Lopsided Numbers In Prosecution Of Crack Cases Raises Race As Factor In 1994, Blacks Accounted For More Than 9 Of 10 Federal Cases
Earlier this year, a federal appeals court here dismissed a case against four African Americans accused of selling crack cocaine because the court ruled that the government had not proved it wasn’t targeting minorities in federal drug prosecutions.
And in San Francisco last month, another court threw out the conviction of a black defendant from San Diego for selling 2 1/2 ounces of crack, finding that the defense had shown a “colorable basis” of discrimination by prosecutors.
The two cases illustrate a new trend in federal courts across the country, where defense attorneys and public defenders of alleged crack cocaine dealers are trying to turn the tables by putting the government on trial. Their contention: Blacks are being unfairly targeted for stiff federal prosecution, while white crack dealers are either being ignored by authorities or prosecuted in state courts, where penalties are sharply lower.
At first glance, national statistics seem to support the charges. The U.S. Sentencing Commission found that in 1994 blacks accounted for more than 90 percent of federal prosecutions for crack offenses and whites for less than 4 percent.
A 1992 commission survey found that in 16 states - including Connecticut, New Jersey and Illinois - not a single white was prosecuted on federal crack charges. In the Central District of California, the federal trial court that encompasses Los Angeles and six other counties, it was only this year - the first time since Congress enacted stiff mandatory-minimum sentences in 1986 - that a white defendant was indicted for a federal crack offense.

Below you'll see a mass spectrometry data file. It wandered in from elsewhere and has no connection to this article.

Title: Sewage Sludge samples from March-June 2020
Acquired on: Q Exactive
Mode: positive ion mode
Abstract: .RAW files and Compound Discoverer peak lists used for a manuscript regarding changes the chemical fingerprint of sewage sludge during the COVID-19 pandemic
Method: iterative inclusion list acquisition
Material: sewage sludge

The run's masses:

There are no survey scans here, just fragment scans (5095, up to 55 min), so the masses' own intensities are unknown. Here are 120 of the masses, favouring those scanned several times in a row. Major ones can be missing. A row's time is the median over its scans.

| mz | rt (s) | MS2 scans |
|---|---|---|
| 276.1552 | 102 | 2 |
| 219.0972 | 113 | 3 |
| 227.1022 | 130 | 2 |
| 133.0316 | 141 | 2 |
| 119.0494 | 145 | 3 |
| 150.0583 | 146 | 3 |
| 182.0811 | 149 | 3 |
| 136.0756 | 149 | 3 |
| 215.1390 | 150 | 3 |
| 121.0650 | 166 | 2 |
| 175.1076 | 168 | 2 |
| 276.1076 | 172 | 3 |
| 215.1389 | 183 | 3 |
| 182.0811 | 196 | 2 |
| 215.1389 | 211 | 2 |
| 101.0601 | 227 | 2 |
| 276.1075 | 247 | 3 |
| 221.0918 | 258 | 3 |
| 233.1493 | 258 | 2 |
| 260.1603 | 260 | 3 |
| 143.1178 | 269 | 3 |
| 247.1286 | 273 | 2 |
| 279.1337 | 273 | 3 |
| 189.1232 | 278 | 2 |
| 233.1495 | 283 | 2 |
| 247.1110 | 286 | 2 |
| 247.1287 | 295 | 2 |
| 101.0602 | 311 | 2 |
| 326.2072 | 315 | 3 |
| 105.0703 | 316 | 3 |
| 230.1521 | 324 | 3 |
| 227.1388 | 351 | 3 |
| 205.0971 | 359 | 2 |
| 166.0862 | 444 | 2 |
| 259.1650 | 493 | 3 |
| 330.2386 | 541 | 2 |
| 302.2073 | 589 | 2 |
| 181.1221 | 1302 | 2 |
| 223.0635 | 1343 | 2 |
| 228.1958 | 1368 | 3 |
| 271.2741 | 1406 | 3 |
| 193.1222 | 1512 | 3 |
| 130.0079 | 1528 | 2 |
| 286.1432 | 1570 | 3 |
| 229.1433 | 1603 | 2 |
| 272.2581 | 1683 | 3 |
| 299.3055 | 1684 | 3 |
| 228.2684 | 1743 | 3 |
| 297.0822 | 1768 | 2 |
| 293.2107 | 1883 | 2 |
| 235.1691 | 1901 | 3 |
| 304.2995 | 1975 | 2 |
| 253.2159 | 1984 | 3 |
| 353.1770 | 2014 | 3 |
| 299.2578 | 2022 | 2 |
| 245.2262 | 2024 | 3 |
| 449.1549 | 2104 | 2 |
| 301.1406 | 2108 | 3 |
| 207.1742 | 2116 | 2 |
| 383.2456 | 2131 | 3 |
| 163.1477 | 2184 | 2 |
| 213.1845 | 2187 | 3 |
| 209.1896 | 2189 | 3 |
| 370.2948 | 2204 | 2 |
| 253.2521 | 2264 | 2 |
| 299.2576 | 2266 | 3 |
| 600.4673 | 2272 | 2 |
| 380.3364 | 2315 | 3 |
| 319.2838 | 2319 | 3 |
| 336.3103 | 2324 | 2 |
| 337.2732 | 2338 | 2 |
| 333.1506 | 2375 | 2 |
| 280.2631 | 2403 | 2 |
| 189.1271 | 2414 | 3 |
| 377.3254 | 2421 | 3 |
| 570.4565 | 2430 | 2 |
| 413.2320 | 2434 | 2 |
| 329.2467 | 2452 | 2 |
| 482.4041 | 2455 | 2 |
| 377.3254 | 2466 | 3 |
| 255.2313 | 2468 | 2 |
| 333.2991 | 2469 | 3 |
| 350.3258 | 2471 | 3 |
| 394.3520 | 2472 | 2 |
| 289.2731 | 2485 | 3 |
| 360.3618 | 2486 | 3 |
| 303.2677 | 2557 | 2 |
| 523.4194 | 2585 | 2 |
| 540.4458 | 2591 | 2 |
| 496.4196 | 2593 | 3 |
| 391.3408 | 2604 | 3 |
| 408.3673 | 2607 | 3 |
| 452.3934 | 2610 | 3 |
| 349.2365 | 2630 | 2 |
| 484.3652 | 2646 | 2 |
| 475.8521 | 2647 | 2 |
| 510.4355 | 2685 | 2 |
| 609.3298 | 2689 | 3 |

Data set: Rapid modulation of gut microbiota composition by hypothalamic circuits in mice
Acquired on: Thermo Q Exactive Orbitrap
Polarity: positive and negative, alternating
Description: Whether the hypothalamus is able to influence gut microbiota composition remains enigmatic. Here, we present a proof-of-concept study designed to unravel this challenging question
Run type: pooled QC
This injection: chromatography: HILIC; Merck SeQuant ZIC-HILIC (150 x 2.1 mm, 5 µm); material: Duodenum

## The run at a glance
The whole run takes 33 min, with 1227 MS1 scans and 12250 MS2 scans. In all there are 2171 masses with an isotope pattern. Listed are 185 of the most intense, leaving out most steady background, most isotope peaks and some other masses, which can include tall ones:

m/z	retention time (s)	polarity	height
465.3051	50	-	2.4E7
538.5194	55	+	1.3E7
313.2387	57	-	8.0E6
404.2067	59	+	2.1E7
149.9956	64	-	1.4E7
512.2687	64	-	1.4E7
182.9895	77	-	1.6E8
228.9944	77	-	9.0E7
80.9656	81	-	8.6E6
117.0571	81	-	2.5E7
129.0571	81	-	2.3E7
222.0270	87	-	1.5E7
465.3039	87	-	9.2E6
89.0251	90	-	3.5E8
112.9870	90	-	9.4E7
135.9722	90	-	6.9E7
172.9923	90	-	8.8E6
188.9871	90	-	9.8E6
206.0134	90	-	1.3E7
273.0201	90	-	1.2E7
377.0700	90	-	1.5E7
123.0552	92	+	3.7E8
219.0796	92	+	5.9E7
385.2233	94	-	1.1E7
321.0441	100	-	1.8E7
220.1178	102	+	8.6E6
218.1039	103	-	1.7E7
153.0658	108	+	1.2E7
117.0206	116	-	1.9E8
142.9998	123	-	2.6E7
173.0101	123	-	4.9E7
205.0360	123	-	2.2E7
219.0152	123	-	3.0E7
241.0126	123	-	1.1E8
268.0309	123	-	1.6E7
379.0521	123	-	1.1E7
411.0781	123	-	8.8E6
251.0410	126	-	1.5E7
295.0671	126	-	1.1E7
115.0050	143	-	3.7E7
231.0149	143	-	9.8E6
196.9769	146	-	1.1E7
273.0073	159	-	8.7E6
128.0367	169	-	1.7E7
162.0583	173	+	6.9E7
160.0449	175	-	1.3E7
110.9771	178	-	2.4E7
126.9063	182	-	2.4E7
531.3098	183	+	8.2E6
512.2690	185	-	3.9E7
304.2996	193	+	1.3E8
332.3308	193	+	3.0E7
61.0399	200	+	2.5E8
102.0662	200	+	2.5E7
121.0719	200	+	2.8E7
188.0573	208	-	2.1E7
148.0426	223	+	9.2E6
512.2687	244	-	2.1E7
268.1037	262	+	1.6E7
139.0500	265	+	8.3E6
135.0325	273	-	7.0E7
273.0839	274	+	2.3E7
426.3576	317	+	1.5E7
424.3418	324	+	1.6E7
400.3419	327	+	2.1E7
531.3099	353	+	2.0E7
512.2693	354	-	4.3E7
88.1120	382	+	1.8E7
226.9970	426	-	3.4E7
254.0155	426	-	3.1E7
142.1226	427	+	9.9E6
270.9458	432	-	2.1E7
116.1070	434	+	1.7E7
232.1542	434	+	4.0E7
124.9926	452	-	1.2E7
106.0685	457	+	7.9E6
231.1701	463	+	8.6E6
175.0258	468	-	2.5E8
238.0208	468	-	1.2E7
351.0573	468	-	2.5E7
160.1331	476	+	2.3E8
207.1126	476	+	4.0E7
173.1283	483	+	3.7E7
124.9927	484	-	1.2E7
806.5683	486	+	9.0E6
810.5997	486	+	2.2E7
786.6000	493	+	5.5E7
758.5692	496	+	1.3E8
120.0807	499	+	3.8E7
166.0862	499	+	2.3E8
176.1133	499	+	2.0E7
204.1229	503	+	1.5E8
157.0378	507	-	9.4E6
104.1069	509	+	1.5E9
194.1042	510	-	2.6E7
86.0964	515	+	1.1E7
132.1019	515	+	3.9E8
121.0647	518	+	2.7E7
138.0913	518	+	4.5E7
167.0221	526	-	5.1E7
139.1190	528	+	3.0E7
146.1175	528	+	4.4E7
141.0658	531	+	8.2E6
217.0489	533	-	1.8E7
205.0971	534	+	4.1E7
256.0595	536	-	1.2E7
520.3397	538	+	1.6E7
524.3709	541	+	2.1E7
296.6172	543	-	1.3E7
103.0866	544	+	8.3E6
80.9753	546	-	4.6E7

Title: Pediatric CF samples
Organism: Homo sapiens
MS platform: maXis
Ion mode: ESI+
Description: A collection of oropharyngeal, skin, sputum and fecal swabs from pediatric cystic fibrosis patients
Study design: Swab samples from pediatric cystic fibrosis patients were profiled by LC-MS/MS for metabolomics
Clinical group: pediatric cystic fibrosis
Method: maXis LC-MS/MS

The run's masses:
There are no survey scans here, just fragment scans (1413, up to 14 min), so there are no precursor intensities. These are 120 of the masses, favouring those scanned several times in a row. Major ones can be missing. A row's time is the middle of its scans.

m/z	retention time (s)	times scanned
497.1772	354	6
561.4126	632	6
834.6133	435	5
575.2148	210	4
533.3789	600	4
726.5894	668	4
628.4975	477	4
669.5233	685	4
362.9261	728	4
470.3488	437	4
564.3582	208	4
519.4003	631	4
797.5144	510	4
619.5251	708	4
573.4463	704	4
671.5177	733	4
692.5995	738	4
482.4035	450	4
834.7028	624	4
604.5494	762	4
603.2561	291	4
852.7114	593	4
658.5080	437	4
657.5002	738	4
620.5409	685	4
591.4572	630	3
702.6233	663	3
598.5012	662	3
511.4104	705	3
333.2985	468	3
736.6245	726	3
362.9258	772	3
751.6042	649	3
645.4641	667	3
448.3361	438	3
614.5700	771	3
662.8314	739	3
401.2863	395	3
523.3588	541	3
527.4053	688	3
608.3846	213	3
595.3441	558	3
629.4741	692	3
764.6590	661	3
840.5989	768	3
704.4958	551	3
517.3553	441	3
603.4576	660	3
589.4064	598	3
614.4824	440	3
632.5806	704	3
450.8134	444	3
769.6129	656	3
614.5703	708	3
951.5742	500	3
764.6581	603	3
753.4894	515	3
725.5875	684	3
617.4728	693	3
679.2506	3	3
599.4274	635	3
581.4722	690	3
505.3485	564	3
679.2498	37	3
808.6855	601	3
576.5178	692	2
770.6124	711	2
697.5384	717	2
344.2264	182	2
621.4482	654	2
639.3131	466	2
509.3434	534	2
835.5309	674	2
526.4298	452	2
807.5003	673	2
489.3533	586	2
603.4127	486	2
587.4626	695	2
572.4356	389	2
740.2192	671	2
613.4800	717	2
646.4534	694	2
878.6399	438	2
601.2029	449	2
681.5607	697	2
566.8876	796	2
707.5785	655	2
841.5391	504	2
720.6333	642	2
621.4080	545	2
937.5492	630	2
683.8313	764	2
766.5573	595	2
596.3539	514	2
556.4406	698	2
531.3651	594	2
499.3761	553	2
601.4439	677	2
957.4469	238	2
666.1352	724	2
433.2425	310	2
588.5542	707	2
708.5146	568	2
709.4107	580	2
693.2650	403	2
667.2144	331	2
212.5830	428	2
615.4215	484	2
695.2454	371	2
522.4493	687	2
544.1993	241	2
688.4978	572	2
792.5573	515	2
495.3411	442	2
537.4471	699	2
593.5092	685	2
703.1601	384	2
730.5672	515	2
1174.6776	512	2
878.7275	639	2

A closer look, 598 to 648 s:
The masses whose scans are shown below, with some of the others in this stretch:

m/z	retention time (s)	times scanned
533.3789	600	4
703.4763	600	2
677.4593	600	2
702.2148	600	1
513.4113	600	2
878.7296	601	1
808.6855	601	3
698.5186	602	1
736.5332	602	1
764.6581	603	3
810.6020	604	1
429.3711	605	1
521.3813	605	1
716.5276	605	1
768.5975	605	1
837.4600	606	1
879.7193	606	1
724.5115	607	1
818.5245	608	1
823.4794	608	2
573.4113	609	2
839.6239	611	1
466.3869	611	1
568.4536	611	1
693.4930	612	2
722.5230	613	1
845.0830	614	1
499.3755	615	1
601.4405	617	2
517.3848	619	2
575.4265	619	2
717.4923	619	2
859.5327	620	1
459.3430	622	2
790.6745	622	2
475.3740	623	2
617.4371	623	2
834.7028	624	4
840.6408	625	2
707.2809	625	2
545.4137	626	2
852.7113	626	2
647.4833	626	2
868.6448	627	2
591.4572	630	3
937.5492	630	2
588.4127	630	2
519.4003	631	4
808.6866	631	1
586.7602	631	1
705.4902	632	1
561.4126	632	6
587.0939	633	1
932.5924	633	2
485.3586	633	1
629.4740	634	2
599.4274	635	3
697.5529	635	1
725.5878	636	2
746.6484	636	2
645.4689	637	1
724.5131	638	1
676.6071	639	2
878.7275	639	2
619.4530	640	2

But the statistics don’t reliably show exactly who is using the cheap, addictive, powder-cocaine derivative, and more important, who is selling it. The study most often cited is a National Household Survey by the Department of Health and Human Services in 1993 that found 46 percent of crack users were white; 38 percent were black.
Officers and prosecutors contend that just because there are white consumers of crack does not mean there are white dealers. Only those with intent to distribute drugs are prosecuted in federal court; users are tried by the state.
In minority neighborhoods, where the crack market often leaves a visible trail of destruction, there are obvious dealers to arrest, officials say. White neighborhoods have gone largely unscathed by the drug, they contend, and don’t require the same level of enforcement.
But such a rationale means little to African American defendants, who contend they are taking the brunt of federal crackdowns.
Attorneys for the government flatly deny that racially selective prosecution goes on.
“Defense attorneys have an obligation to raise any issue that might help their client,” Assistant U.S. Attorney Richard Drooyan said.
As the issue gains public momentum, so does the related question of the discrepancy in penalties for powder cocaine offenses vs. crack.
It takes 500 grams of powder to trigger the same federal sentence as five grams of crack, and the U.S. Sentencing Commission last month recommended to Congress that five- and 10-year minimum sentences for crack distribution be cut in order to reduce the discrepancy.
In its report, the commission asserted that although it had found no evidence of discrimination, “the high percentage of blacks convicted of crack cocaine offenses is a matter of great concern. … Penalties clearly must be racially neutral on their face and by design.”